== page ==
Information, Sociability, Reality Check

I’ve been off RSS readers for a while, in part because of Google’s exit from the game, but also because of information overload. Thinking about using it again and revisiting some old stomping grounds in the blogosphere, I found Dan Cohen’s relevant comments on Ann Blair’s Too Much to Know. Seems I am in good company with my occasional ignoring of information—ignoring that I prefer to think won’t lead to, might even prevent, ignorance.

I treat Twitter rather cavalierly too, as if it were a place to hang out, learn stuff, share things, and then leave—sometimes for longer spells. If I view all these information inputs in social terms, this is a perfectly rational way to engage with the Twittersphere. If I worried about missing some bit of news, some fascinating article or weird event, I would never get anything done and my mind would become a still murkier mess. Besides, meaningful ideas and conversations tend to have longer lifespans, and they make themselves felt in other contexts.

Dan’s piece, indeed his whole blog, reminds me of another thing. Much ostensibly older writing on the web has value, and sometimes we should take a moment to read bits of it instead of gulping down and spewing forth a remixed version of the latest clever insight or rant. (I’m talking about myself here, bigly, uh, big league.)

Historians Speak about the Profession

Producing Knowledge

Mills Kelly of Edwired responds to the notion that the historical profession is about writing and therefore about publishing in traditional academic print media:

It seems to me that the essence of scholarship is the circulation of knowledge and the discussion of that knowledge among both peers and other interested parties. How is knowledge circulated? Print, the Internet, a museum exhibit, film, radio, are all methods for circulating knowledge and all of them require some sort of writing–even if that writing doesn’t result in yet another monograph or journal article. Just as one example–this blog had more than 75,000 unique visitors in 2007. If I’m lucky, my book will sell 1,000 copies. So how is more knowledge circulated?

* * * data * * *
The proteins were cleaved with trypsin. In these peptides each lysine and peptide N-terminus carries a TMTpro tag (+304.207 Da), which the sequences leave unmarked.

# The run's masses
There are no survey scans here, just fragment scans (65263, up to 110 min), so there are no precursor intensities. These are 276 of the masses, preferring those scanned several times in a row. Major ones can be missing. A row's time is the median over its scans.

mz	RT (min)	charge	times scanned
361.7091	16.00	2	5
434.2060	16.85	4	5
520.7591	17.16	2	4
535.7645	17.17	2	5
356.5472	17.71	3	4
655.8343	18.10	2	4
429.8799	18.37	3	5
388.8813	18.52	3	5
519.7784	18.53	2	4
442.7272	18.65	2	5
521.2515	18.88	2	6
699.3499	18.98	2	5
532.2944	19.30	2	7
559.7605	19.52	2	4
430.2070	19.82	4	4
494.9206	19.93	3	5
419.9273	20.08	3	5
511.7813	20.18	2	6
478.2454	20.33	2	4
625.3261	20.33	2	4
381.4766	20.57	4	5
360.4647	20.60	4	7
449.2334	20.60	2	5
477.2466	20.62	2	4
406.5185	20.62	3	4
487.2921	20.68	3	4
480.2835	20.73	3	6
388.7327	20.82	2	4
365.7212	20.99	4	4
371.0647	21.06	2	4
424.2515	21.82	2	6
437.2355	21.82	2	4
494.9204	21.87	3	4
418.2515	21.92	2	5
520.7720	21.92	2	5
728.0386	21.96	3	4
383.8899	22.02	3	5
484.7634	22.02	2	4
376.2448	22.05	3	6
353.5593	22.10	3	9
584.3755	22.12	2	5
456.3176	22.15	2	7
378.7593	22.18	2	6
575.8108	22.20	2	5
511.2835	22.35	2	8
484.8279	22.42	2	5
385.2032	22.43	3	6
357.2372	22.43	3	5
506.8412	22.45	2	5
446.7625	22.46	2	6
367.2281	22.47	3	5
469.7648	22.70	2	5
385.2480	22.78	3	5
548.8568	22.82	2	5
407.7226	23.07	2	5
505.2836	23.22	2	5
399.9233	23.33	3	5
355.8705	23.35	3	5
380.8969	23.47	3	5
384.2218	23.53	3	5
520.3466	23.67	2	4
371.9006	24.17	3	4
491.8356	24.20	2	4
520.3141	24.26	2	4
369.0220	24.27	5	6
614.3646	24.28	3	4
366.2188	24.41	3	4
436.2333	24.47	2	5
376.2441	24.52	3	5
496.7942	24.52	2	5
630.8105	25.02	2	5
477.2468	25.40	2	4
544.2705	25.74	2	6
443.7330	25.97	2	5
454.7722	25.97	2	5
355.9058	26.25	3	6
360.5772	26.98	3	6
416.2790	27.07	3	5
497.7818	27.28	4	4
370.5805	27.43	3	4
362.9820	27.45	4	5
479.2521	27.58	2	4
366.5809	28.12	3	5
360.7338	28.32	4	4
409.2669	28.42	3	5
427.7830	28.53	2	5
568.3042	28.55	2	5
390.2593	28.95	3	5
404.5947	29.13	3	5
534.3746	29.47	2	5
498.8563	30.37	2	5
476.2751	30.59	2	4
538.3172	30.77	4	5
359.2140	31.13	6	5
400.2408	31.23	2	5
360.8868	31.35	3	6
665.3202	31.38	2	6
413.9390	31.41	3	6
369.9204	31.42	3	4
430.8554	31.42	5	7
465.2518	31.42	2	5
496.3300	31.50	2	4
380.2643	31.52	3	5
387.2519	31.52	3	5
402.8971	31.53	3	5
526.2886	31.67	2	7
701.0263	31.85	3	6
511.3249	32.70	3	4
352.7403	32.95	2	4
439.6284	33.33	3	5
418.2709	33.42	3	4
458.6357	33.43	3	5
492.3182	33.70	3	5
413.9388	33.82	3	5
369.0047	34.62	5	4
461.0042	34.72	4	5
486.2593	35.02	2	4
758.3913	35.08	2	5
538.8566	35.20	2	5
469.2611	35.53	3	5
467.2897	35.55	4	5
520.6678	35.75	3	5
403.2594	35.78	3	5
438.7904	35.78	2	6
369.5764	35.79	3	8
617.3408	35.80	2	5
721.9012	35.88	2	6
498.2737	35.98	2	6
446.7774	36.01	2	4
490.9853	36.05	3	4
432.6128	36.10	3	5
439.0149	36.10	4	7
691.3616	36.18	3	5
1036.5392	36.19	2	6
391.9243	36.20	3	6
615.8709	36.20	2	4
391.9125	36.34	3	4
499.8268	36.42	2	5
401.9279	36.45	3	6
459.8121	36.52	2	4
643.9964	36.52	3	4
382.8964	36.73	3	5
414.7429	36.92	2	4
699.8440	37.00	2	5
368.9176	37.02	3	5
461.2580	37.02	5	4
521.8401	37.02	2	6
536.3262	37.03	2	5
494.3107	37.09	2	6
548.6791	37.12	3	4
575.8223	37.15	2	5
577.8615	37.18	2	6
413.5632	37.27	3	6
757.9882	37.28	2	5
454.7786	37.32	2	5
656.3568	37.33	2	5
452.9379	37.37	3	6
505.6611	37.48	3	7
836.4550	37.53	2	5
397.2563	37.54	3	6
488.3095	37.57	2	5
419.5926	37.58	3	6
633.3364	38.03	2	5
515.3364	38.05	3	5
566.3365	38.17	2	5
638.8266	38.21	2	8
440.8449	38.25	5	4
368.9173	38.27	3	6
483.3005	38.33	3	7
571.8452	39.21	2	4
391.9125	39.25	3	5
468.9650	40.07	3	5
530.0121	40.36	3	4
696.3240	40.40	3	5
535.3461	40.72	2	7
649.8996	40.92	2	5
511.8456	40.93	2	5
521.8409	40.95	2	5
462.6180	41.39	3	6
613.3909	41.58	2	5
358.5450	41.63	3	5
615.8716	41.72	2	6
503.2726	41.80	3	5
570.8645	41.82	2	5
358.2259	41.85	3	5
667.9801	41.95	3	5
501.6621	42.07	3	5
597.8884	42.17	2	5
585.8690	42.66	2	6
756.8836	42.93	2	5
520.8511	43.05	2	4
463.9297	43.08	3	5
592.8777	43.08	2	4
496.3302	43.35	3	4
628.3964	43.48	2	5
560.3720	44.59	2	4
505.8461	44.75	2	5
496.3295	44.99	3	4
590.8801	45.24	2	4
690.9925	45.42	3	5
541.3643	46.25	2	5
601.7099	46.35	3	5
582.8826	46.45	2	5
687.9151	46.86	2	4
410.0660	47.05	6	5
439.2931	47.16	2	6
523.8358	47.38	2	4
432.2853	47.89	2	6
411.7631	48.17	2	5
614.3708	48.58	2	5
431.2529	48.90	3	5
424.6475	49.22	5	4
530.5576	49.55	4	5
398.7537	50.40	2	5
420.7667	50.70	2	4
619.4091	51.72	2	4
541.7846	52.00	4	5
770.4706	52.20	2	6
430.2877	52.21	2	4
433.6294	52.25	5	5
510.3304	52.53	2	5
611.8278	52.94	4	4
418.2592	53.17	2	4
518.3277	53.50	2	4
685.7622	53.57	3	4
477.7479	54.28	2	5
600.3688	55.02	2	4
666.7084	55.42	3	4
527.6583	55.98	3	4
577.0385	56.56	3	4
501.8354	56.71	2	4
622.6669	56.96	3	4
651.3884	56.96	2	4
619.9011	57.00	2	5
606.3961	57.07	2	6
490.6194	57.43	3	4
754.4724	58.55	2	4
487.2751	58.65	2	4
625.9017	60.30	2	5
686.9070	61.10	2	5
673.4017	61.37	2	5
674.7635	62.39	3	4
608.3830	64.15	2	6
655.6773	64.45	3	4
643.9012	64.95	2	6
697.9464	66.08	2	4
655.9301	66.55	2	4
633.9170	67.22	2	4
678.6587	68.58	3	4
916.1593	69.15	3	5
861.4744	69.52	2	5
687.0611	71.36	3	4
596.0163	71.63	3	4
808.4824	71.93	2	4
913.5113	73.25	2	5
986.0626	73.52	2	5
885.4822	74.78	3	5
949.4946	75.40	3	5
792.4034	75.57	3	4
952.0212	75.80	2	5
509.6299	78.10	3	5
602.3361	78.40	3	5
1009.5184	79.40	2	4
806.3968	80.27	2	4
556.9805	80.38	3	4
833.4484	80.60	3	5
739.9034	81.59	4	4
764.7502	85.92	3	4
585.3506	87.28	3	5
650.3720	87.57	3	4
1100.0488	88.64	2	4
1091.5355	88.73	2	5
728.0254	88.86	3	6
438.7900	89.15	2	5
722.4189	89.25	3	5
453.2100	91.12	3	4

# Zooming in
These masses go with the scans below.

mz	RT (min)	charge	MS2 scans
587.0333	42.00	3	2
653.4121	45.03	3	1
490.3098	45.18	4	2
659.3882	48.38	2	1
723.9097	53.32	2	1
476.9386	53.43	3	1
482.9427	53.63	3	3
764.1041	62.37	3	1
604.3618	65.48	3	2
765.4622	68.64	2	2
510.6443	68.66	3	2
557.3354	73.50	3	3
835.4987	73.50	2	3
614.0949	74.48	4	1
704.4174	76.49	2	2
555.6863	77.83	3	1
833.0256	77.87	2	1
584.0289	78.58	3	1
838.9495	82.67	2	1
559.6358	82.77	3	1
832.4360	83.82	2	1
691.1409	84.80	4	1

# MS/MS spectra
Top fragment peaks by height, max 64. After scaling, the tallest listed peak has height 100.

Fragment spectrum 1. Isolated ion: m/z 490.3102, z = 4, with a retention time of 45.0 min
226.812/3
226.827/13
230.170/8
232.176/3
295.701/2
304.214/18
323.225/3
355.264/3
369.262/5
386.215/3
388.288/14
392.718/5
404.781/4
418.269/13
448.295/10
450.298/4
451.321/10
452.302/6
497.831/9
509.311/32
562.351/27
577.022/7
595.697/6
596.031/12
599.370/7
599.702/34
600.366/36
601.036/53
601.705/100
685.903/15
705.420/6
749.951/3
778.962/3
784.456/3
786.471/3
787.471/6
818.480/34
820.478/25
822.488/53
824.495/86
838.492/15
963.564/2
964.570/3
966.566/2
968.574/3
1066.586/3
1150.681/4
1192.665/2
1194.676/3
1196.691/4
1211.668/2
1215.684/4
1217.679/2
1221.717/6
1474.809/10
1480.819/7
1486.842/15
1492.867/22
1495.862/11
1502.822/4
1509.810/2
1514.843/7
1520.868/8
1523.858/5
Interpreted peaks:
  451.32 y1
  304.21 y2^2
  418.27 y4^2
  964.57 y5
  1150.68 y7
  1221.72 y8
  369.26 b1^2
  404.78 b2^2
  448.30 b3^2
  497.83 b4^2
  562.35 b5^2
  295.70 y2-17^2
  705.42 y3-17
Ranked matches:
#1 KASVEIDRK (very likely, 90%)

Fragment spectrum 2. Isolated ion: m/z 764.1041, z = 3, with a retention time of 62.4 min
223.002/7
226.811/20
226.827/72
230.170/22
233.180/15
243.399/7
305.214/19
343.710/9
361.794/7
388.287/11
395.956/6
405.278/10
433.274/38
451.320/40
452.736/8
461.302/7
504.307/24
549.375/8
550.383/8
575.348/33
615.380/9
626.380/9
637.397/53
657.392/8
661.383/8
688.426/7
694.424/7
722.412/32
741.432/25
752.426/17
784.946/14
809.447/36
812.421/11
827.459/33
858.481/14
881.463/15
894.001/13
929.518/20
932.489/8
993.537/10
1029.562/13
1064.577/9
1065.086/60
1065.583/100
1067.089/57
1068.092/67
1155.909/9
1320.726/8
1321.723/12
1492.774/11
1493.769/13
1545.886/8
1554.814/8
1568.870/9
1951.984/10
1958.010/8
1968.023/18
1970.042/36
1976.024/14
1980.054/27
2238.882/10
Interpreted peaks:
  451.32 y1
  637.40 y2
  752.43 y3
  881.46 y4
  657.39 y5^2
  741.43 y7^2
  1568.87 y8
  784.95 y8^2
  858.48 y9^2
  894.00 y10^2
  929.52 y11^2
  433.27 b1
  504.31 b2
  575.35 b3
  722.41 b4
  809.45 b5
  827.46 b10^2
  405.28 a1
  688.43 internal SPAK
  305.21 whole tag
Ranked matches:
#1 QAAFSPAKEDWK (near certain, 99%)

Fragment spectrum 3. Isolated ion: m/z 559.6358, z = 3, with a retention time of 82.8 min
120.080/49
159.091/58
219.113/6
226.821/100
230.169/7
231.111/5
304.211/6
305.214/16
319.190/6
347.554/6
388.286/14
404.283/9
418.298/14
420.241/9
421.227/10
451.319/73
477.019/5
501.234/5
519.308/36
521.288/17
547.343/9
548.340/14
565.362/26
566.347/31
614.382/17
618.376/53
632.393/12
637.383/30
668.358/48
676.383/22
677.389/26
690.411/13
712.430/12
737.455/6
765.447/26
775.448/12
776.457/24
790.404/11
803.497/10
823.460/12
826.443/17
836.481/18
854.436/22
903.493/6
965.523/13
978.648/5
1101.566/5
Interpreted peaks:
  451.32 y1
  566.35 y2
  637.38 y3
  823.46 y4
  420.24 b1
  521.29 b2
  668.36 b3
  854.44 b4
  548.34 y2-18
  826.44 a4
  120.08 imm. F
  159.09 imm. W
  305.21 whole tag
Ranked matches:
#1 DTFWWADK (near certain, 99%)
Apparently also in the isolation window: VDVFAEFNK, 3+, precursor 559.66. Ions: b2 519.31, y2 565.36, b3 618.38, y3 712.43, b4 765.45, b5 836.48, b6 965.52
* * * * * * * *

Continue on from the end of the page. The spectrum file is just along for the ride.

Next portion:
Teaching Survey Courses

In The AHA Guide to Teaching and Learning with New Media, John McClymer makes an interesting point about one major difficulty of teaching introductory history classes:

I routinely begin our explorations of topics by asking students to come up with questions. There are several reasons. The most important is that it legitimates confusion. All learning begins in puzzlement, but teachers and students routinely connive in the illusion that students understand the causes of the French Revolution and any number of equally complex developments. The first and second year students in my “Modern Europe and U.S.,1815 to the Present” do not. This is not a failure on their part or mine. A good undergraduate math student can learn to integrate equations in a Calculus I course. An equally good history student cannot master the causes of the French Revolution in an introductory history course.

This blog post originally appeared on Clio and Me on this date.